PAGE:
Johnston County Public Schools (JCPS in partnership with Johnston Community College (JCC), NC State University, and the NC Community College System, plans to launch a dedicated teacher pipeline designed to begin training new teachers as early as high school.
The pipeline would provide high schoolers the opportunity to take dual-enrollment college courses in high school in order to earn an associate degree in teaching. Students would then continue on at NC State’s College of Education to earn their Bachelor’s.
Suzanne Lujan, Executive Director of Career and College Readiness for JCPS, said the program would be the first of its kind in the state.
“Charlotte just opened an Early College with a focus on training the next generation of teachers in partnership with UNC Charlotte. That’s the only other similar program that we know of. So what we’re going to have here is a bit different. Our partnerships allow students at traditional high schools to get this opportunity without having to transfer to a different school,” she said.
The program is expected to launch in the 2019-2020 school year and will be based out of Smithfield-Selma High School. High school students across the district and at Johnston County Early College Academy will be able to take Career and College Promise classes at JCC, tuition free, that will transfer to NC State. Lujan expects the first teachers from the program to be in the classroom by the 2023-2024 or 2024-2025 school year.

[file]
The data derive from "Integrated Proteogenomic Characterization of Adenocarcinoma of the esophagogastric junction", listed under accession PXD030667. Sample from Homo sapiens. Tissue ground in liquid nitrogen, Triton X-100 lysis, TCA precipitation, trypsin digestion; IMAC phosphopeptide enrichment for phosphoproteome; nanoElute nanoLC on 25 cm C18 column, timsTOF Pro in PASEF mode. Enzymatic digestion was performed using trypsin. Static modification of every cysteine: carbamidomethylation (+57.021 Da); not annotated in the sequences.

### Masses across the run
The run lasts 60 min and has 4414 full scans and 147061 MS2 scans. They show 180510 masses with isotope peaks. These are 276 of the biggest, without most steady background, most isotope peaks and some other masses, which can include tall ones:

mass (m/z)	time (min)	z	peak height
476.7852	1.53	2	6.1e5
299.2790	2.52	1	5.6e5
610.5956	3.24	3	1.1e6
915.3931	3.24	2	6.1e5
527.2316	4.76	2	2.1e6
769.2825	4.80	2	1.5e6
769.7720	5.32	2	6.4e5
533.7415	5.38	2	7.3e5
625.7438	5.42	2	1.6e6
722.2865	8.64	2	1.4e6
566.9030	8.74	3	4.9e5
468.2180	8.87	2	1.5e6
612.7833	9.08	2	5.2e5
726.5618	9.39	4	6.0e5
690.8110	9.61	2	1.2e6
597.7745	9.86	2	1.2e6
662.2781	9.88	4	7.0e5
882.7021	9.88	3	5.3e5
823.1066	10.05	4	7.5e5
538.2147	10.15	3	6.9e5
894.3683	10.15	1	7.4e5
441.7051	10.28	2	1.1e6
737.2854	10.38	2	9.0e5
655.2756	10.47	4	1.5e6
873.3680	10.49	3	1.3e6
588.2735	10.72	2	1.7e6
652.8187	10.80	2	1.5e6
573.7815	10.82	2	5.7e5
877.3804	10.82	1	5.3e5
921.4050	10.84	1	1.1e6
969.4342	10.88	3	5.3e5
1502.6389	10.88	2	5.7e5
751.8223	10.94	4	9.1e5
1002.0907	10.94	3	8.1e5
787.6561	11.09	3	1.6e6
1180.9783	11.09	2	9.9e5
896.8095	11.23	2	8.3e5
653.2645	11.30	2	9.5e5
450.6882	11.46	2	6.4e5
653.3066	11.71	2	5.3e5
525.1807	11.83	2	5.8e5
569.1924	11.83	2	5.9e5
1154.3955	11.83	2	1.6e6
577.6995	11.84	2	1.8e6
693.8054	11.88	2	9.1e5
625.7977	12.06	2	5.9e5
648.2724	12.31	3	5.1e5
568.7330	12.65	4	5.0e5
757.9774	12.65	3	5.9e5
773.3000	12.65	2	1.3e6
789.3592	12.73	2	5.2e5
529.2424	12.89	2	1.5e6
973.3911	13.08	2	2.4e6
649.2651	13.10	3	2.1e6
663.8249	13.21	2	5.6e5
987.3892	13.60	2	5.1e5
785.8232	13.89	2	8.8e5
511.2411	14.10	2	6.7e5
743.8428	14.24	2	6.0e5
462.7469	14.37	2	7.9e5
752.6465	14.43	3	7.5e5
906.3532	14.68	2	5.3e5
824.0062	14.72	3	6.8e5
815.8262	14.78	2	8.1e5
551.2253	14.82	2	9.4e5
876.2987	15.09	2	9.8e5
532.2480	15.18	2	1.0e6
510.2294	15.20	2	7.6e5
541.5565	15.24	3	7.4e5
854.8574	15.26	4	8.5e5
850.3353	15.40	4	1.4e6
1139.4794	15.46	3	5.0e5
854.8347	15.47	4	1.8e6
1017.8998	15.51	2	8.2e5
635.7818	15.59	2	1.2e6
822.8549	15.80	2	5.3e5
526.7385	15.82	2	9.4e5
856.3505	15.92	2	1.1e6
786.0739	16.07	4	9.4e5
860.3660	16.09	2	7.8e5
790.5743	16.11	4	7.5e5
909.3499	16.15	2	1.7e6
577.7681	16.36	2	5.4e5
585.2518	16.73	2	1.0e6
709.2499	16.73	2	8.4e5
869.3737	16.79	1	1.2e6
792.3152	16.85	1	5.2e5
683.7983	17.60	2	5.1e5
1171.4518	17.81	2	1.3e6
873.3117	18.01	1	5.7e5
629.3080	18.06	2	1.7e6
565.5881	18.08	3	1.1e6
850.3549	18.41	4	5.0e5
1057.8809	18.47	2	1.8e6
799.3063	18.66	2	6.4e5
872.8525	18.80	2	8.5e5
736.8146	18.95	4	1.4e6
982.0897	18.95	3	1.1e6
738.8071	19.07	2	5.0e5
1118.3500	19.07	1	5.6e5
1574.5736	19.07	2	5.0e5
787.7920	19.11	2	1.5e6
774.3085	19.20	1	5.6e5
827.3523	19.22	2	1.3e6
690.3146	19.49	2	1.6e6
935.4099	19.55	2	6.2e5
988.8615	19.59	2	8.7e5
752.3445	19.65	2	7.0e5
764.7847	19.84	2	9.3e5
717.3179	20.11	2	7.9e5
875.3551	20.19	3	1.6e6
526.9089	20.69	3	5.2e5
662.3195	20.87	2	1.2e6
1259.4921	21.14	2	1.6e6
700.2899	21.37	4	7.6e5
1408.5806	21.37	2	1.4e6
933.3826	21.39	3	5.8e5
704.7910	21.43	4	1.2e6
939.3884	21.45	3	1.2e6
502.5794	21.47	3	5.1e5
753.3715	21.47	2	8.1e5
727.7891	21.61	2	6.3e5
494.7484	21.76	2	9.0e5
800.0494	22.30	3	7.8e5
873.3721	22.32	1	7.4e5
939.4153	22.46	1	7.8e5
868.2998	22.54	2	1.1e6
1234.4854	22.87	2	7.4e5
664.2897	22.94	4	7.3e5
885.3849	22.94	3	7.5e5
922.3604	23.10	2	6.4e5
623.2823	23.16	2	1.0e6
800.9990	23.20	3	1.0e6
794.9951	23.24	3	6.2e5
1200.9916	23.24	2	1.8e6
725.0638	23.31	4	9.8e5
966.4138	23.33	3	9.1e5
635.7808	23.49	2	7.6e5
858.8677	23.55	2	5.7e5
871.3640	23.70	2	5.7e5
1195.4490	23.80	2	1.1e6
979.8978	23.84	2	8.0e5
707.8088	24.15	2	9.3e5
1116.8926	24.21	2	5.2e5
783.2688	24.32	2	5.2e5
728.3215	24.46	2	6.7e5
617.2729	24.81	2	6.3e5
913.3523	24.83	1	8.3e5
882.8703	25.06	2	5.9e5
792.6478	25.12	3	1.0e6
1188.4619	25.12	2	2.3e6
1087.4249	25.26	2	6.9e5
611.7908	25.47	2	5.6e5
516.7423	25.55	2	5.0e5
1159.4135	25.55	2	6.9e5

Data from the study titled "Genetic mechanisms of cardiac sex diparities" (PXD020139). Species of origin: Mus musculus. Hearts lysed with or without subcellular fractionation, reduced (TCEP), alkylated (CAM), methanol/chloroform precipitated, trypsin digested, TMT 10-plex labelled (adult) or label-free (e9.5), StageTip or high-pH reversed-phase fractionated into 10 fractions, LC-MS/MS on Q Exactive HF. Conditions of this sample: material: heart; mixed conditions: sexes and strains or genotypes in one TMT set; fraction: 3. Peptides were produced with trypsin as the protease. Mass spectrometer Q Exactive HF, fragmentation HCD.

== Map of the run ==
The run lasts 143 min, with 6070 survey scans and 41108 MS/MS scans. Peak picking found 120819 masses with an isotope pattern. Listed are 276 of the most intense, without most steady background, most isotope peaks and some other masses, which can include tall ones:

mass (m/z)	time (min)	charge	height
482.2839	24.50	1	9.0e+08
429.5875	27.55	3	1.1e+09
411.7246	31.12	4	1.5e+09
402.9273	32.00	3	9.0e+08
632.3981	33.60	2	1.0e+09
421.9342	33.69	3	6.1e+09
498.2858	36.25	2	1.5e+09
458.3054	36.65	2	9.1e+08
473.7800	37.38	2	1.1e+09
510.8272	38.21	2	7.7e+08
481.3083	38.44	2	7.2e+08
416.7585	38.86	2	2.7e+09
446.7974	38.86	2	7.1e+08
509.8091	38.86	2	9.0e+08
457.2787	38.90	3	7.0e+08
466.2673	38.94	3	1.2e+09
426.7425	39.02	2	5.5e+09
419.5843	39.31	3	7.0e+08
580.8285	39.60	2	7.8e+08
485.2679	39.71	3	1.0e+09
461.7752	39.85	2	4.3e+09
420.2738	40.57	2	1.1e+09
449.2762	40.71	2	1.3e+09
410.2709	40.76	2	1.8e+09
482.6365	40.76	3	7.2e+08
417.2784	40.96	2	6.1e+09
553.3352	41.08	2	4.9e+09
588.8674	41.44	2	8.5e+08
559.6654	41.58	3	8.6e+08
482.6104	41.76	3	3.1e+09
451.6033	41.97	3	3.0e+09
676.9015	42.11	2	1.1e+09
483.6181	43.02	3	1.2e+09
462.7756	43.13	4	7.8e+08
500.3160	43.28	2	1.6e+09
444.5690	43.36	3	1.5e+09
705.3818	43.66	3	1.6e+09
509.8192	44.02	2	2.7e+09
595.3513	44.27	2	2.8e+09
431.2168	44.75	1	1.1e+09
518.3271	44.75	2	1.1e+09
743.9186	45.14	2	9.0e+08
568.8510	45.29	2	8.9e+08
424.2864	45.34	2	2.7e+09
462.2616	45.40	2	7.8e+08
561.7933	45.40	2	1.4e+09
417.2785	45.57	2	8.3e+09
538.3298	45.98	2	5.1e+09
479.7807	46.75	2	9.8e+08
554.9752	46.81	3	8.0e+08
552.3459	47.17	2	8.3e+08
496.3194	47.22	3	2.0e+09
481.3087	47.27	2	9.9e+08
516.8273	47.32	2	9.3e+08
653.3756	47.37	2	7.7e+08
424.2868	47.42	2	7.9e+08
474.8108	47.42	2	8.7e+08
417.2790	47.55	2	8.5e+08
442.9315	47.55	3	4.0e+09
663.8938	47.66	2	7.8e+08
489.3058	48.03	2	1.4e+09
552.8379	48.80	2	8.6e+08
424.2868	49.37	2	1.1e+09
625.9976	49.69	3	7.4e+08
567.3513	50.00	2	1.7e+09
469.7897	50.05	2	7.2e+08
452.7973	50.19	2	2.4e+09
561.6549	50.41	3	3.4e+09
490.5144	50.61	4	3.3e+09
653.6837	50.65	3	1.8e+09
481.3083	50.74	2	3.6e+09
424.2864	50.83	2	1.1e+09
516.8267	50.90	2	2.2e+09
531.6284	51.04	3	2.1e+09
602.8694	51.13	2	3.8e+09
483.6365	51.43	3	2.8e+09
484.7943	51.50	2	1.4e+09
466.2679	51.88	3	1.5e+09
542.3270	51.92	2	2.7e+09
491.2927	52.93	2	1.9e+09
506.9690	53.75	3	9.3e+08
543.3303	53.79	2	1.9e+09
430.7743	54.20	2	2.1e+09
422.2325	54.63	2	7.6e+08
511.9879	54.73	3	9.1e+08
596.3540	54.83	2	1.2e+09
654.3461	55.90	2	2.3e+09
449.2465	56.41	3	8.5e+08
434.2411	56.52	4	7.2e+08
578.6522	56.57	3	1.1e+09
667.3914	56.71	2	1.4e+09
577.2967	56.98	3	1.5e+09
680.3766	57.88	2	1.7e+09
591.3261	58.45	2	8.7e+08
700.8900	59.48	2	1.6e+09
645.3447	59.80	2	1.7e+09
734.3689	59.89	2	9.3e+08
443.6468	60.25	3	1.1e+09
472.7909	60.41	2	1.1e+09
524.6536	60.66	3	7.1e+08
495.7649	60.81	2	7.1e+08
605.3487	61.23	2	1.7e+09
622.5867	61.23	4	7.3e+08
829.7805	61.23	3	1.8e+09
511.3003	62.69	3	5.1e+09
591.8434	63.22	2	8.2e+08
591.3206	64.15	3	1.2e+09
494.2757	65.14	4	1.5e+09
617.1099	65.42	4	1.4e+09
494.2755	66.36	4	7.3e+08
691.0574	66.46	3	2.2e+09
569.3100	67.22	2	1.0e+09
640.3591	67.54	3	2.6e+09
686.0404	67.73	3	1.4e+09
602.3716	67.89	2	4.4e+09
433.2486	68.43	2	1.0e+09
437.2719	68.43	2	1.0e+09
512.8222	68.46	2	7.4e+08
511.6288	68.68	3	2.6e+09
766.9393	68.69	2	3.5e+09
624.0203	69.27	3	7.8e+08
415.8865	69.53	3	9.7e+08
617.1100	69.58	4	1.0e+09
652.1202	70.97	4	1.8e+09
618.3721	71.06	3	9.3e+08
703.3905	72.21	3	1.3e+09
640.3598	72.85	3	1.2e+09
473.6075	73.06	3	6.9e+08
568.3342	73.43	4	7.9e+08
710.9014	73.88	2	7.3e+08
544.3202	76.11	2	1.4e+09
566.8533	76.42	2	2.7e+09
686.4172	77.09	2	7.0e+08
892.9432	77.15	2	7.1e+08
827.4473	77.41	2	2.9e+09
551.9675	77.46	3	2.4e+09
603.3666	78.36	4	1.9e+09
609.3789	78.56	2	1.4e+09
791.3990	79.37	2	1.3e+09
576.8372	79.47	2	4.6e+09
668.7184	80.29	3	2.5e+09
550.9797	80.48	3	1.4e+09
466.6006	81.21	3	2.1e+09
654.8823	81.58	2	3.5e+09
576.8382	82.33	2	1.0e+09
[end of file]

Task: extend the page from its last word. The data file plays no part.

“I think the program could be very effective. We’re not doing anything so direct right now, and I think that this is really going to be direct for our students who are interested in being educators and give them a path and an opportunity,” Lujan said.
Many of the details of the program are still being worked out, but while taking college level courses throughout the school year, high school students could also have the possibility of working for the school system over the summer as paid interns. While at State, students would also be given professional development options in Johnston County along with the guarantee they would be placed in the county for their student teaching positions. There is also talk of guaranteed hiring of graduates through the use of contracts that students would sign during their educational pathway along with priority hiring for teachers coming through the pipeline.
Throughout the program, NC State’s College of Education would be involved in academic advising, co-teaching, synchronous classroom experiences, and on-campus enrichment opportunities to ensure students participate in a guided pathway that aligns with the NC State College of Education’s courses of study.
The program’s goal is to invest in and recruit teachers to the schools along the I-95 corridor, hopefully many of them originally from the area itself.
Lujan said the key to the program’s success will be getting the word out about the program to interested students.
“Mostly it’s going to be advertising and marketing the potential and trying to identify those kids who have an interest in becoming a teacher and wanting to come back and live in their community. So we just have to find them. We have to advertise and get the program word out there to get those kids,” she said.
Lujan expects the program to enroll roughly 50 students per year after it is up and running.
Lujan recently also shared the district’s ideas in a meeting with the Governor and other various state officials including UNC System President Margaret Spellings and NC Superintendent Mark Johnson.